Scottish government in turmoil: Sturgeon defies allegations of lies

Scottish government in turmoil
Sturgeon defies allegations of lies

Turbulent days for Prime Minister Sturgeon. First, her misconduct in connection with allegations of abuse against her predecessor is accused. Then follows a vote of no confidence. Everything is thrown out. The attacks even seem to strengthen them.

Six weeks before the Scottish general election, Prime Minister Nicola Sturgeon won a vote of no confidence. A majority of MPs voted against the Conservative Party’s proposal in Parliament in Edinburgh. The opposition party accuses Sturgeon of having misled parliament. However, an independent report confirmed that she had not made a mistake. For this reason, even before the vote in parliament, it was hardly conceivable that Sturgeon would really overturn the proposal of the opposition conservatives. “If you think you can drive me out of office, you are mistaken and misjudge me,” said Sturgeon, confident of victory. “If you want to depose me as head of government, do so in an election.” She has already rejected the committee’s allegations as being politically motivated.

“Overall, Nicola Sturgeon seems to have come off pretty well,” said Kirsty Hughes, director of the Scottish Council on European Relations think tank in Edinburgh. Renowned political scientist John Curtice said the allegations against Sturgeon had collapsed. The background is an affair over Sturgeon’s predecessor Alex Salmond. Several women had accused Salmond of attempted rape and sexual harassment, but the former head of government was acquitted just over a year ago. Now the question arose whether Sturgeon acted correctly in the case – and when she found out about the allegations.

Salmond accused his former confidante of trying to ignore him politically, and the Conservatives eagerly threw themselves into the argument. Sturgeon, however, denied all allegations, and the independent report confirmed them. Now the head of government can devote herself to the important regional election again. Your Scottish National Party (SNP) is hoping for an absolute majority in the vote on May 6th, in order to then reinforce its demand for a new independence referendum. But after the SNP had at times led with a clear lead in surveys, the race is now open again.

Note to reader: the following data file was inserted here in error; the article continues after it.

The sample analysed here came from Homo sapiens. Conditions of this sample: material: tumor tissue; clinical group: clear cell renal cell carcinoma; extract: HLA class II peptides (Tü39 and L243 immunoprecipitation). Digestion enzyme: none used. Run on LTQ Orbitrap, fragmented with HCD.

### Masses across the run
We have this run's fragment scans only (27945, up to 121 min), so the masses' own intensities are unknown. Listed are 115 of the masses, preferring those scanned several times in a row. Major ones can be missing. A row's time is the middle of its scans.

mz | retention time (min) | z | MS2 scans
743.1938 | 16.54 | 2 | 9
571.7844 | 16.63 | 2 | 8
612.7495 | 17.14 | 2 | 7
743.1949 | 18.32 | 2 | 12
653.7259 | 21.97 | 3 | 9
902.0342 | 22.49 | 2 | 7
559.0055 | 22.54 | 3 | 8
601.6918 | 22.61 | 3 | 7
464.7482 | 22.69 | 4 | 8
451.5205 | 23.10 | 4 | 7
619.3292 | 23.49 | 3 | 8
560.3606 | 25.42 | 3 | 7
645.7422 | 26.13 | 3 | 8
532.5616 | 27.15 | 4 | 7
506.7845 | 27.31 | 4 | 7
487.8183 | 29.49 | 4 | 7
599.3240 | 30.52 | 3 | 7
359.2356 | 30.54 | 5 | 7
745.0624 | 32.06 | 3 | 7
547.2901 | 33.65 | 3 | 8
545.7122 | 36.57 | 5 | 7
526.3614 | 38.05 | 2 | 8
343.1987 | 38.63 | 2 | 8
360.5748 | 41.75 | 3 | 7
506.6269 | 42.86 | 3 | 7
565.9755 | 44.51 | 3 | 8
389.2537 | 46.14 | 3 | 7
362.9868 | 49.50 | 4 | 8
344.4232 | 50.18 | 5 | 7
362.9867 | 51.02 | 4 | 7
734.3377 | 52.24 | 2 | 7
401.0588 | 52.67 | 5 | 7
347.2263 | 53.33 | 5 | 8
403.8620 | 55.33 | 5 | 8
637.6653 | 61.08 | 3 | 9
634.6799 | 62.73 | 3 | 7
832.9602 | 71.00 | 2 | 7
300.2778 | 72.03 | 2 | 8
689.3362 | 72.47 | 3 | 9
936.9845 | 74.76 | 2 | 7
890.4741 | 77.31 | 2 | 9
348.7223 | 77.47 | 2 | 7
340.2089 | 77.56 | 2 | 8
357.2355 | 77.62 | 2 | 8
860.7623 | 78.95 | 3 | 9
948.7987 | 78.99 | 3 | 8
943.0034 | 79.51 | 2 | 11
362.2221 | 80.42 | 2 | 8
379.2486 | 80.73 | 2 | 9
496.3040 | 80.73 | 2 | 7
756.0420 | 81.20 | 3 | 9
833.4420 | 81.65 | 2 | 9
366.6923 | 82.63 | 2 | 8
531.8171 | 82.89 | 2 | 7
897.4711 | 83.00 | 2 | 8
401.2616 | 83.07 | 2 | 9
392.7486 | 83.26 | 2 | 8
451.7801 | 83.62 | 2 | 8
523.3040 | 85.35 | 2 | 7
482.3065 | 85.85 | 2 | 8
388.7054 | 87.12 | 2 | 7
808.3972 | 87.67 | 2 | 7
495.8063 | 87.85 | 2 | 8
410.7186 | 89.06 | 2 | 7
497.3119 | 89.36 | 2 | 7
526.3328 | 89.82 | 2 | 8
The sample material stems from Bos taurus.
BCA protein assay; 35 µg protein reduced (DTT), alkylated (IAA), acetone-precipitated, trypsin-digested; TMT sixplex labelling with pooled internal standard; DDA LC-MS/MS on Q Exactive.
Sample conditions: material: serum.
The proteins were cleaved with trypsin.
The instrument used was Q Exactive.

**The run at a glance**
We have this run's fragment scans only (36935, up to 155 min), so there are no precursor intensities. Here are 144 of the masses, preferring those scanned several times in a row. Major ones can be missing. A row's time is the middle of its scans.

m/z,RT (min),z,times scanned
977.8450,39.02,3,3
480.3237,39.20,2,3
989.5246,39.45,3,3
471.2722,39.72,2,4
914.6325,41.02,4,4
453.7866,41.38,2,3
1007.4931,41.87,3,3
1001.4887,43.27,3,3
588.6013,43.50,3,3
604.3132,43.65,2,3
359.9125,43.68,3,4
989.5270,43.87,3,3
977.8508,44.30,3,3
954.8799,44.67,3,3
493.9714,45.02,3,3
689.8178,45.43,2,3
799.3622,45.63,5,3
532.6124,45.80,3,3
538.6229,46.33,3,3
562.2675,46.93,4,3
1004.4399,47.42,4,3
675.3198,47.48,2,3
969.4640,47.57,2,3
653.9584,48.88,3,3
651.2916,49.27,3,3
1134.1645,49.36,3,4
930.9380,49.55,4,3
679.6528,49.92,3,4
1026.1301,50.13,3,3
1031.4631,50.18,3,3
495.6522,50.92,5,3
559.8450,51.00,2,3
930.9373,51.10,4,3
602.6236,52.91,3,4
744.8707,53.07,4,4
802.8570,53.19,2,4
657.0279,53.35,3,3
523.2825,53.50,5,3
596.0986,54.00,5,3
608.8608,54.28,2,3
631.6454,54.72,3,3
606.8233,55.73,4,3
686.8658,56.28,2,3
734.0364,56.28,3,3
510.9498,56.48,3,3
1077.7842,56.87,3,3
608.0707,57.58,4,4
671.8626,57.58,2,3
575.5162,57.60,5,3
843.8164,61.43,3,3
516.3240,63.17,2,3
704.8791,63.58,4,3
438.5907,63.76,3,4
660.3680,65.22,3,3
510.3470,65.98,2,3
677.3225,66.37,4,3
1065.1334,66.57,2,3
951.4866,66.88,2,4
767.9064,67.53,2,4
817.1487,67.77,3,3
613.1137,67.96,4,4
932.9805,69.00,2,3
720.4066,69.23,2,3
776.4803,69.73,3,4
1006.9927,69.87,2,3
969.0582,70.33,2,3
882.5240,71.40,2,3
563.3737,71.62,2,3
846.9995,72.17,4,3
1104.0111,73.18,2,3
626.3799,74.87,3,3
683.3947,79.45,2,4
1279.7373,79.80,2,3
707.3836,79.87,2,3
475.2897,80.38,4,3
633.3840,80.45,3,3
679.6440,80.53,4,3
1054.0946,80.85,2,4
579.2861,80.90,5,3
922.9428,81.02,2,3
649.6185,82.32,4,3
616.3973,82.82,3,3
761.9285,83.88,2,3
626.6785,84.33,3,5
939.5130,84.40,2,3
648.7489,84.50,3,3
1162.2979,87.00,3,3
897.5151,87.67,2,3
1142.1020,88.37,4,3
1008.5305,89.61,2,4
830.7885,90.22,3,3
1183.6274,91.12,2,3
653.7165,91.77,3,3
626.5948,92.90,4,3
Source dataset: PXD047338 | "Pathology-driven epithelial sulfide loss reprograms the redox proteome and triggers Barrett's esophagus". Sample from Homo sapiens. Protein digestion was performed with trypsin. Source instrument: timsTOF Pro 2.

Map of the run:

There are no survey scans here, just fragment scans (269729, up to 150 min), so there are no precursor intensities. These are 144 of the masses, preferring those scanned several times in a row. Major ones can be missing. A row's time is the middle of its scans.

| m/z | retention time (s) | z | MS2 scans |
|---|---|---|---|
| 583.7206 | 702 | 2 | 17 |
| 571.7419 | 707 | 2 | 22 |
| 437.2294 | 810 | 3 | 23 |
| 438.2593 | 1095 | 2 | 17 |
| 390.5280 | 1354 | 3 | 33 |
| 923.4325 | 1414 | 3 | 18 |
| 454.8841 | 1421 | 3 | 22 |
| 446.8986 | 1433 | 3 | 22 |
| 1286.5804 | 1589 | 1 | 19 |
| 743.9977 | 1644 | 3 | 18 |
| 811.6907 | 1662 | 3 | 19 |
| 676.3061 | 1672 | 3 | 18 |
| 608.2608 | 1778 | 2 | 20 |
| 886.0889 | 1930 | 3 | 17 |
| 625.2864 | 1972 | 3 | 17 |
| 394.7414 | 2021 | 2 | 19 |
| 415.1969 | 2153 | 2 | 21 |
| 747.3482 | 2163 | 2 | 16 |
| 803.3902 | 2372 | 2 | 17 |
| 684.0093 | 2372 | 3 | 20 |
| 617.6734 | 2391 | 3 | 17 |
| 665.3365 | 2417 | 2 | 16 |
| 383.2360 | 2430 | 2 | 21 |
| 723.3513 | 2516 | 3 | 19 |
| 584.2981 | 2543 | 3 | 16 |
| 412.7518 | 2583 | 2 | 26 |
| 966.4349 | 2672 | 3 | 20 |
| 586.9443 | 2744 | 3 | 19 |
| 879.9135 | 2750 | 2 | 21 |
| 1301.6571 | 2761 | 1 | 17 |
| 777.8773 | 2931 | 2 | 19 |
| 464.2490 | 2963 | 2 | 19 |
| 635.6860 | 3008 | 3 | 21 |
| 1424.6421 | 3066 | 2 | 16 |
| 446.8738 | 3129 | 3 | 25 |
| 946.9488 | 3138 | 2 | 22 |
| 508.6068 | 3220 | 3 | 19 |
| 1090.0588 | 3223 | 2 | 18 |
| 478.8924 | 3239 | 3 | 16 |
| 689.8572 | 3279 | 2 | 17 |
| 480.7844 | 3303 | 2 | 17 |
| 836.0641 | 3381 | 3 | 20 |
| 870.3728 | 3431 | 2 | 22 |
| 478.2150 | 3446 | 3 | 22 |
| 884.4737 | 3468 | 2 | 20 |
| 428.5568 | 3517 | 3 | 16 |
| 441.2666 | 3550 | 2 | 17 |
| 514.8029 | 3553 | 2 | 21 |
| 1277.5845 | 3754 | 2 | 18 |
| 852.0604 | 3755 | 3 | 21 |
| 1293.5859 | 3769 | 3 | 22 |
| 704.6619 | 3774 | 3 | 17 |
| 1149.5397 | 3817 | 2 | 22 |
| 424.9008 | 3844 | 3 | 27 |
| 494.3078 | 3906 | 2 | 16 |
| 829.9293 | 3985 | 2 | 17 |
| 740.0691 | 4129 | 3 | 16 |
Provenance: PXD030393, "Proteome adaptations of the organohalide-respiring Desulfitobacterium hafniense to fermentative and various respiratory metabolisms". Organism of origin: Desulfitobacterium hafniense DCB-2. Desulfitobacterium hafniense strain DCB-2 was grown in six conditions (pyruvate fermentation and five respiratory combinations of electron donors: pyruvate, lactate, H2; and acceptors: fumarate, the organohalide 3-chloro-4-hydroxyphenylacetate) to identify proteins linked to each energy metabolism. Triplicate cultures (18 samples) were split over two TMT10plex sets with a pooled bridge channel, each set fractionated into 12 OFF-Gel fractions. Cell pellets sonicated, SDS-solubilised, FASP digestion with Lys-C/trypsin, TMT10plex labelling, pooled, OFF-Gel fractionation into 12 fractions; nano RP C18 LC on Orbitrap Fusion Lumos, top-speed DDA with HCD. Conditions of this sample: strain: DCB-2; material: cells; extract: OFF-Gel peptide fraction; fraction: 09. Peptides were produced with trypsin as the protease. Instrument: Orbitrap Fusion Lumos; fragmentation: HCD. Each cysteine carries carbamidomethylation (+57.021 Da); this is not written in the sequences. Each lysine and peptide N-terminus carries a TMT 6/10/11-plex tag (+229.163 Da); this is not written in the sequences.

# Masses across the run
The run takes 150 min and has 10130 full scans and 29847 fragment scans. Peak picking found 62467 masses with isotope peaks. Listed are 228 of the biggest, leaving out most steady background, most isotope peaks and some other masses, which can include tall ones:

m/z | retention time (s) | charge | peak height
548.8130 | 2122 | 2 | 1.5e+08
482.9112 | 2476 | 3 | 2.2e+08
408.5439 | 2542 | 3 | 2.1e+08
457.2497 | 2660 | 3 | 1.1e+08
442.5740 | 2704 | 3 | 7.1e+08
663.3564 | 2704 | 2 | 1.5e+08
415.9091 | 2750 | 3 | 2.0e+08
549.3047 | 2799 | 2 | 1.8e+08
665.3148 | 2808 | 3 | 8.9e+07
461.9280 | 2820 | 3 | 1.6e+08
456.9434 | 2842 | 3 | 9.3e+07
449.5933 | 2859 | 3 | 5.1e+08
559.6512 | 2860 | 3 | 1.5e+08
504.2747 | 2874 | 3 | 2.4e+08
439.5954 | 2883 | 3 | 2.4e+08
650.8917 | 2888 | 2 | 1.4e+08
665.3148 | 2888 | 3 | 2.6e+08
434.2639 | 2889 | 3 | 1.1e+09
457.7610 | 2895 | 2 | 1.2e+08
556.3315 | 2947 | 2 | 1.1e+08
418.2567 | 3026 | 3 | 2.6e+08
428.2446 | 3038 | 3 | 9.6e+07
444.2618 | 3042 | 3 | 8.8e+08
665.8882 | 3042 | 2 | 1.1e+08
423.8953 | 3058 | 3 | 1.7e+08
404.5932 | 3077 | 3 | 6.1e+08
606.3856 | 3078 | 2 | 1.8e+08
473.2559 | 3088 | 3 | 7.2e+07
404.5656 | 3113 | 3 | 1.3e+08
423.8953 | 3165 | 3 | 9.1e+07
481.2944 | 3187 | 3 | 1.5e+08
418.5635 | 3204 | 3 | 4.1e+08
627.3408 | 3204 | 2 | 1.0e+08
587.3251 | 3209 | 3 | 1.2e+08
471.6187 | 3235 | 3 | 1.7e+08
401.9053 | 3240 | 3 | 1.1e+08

Independence, Brexit, coronavirus: Sturgeon hits a nerve

Political scientist Curtice suspects that the internal party dispute is likely to cost the SNP two to three percentage points. “It was obviously a drawn-out, messy and politically damaging affair,” said expert Hughes. It is important that the election campaign can be in the foreground again, said Curtice. “Independence, Brexit, coronavirus: these questions should now be dealt with again.” These topics speak especially for Sturgeon. Your crisis management in the Corona crisis is valued by the Scots across party lines, as surveys have repeatedly shown.

With their goal of bringing Scotland back into the EU, Sturgeon also hits a nerve – because a clear majority of Scots rejects Brexit. In addition, your most important opponent, the British Prime Minister Boris Johnson, is extremely unpopular in Scotland. This is probably one of the reasons why Johnson’s spokeswoman does not want to comment on what is happening in the north.

Meanwhile, the prime minister is preparing for a tough debate. The government in London insists that it will ultimately decide whether Scotland can vote on secession for the second time after 2014. The first time a slim majority voted against the separation – and Johnson strictly rejects a repetition. But the SNP is of the opinion that the signs have changed because of the Brexit and that the Scottish Parliament also has sufficient powers. The regional government has already presented a draft law on which question should be asked in a referendum. Enough material for the election campaign is guaranteed.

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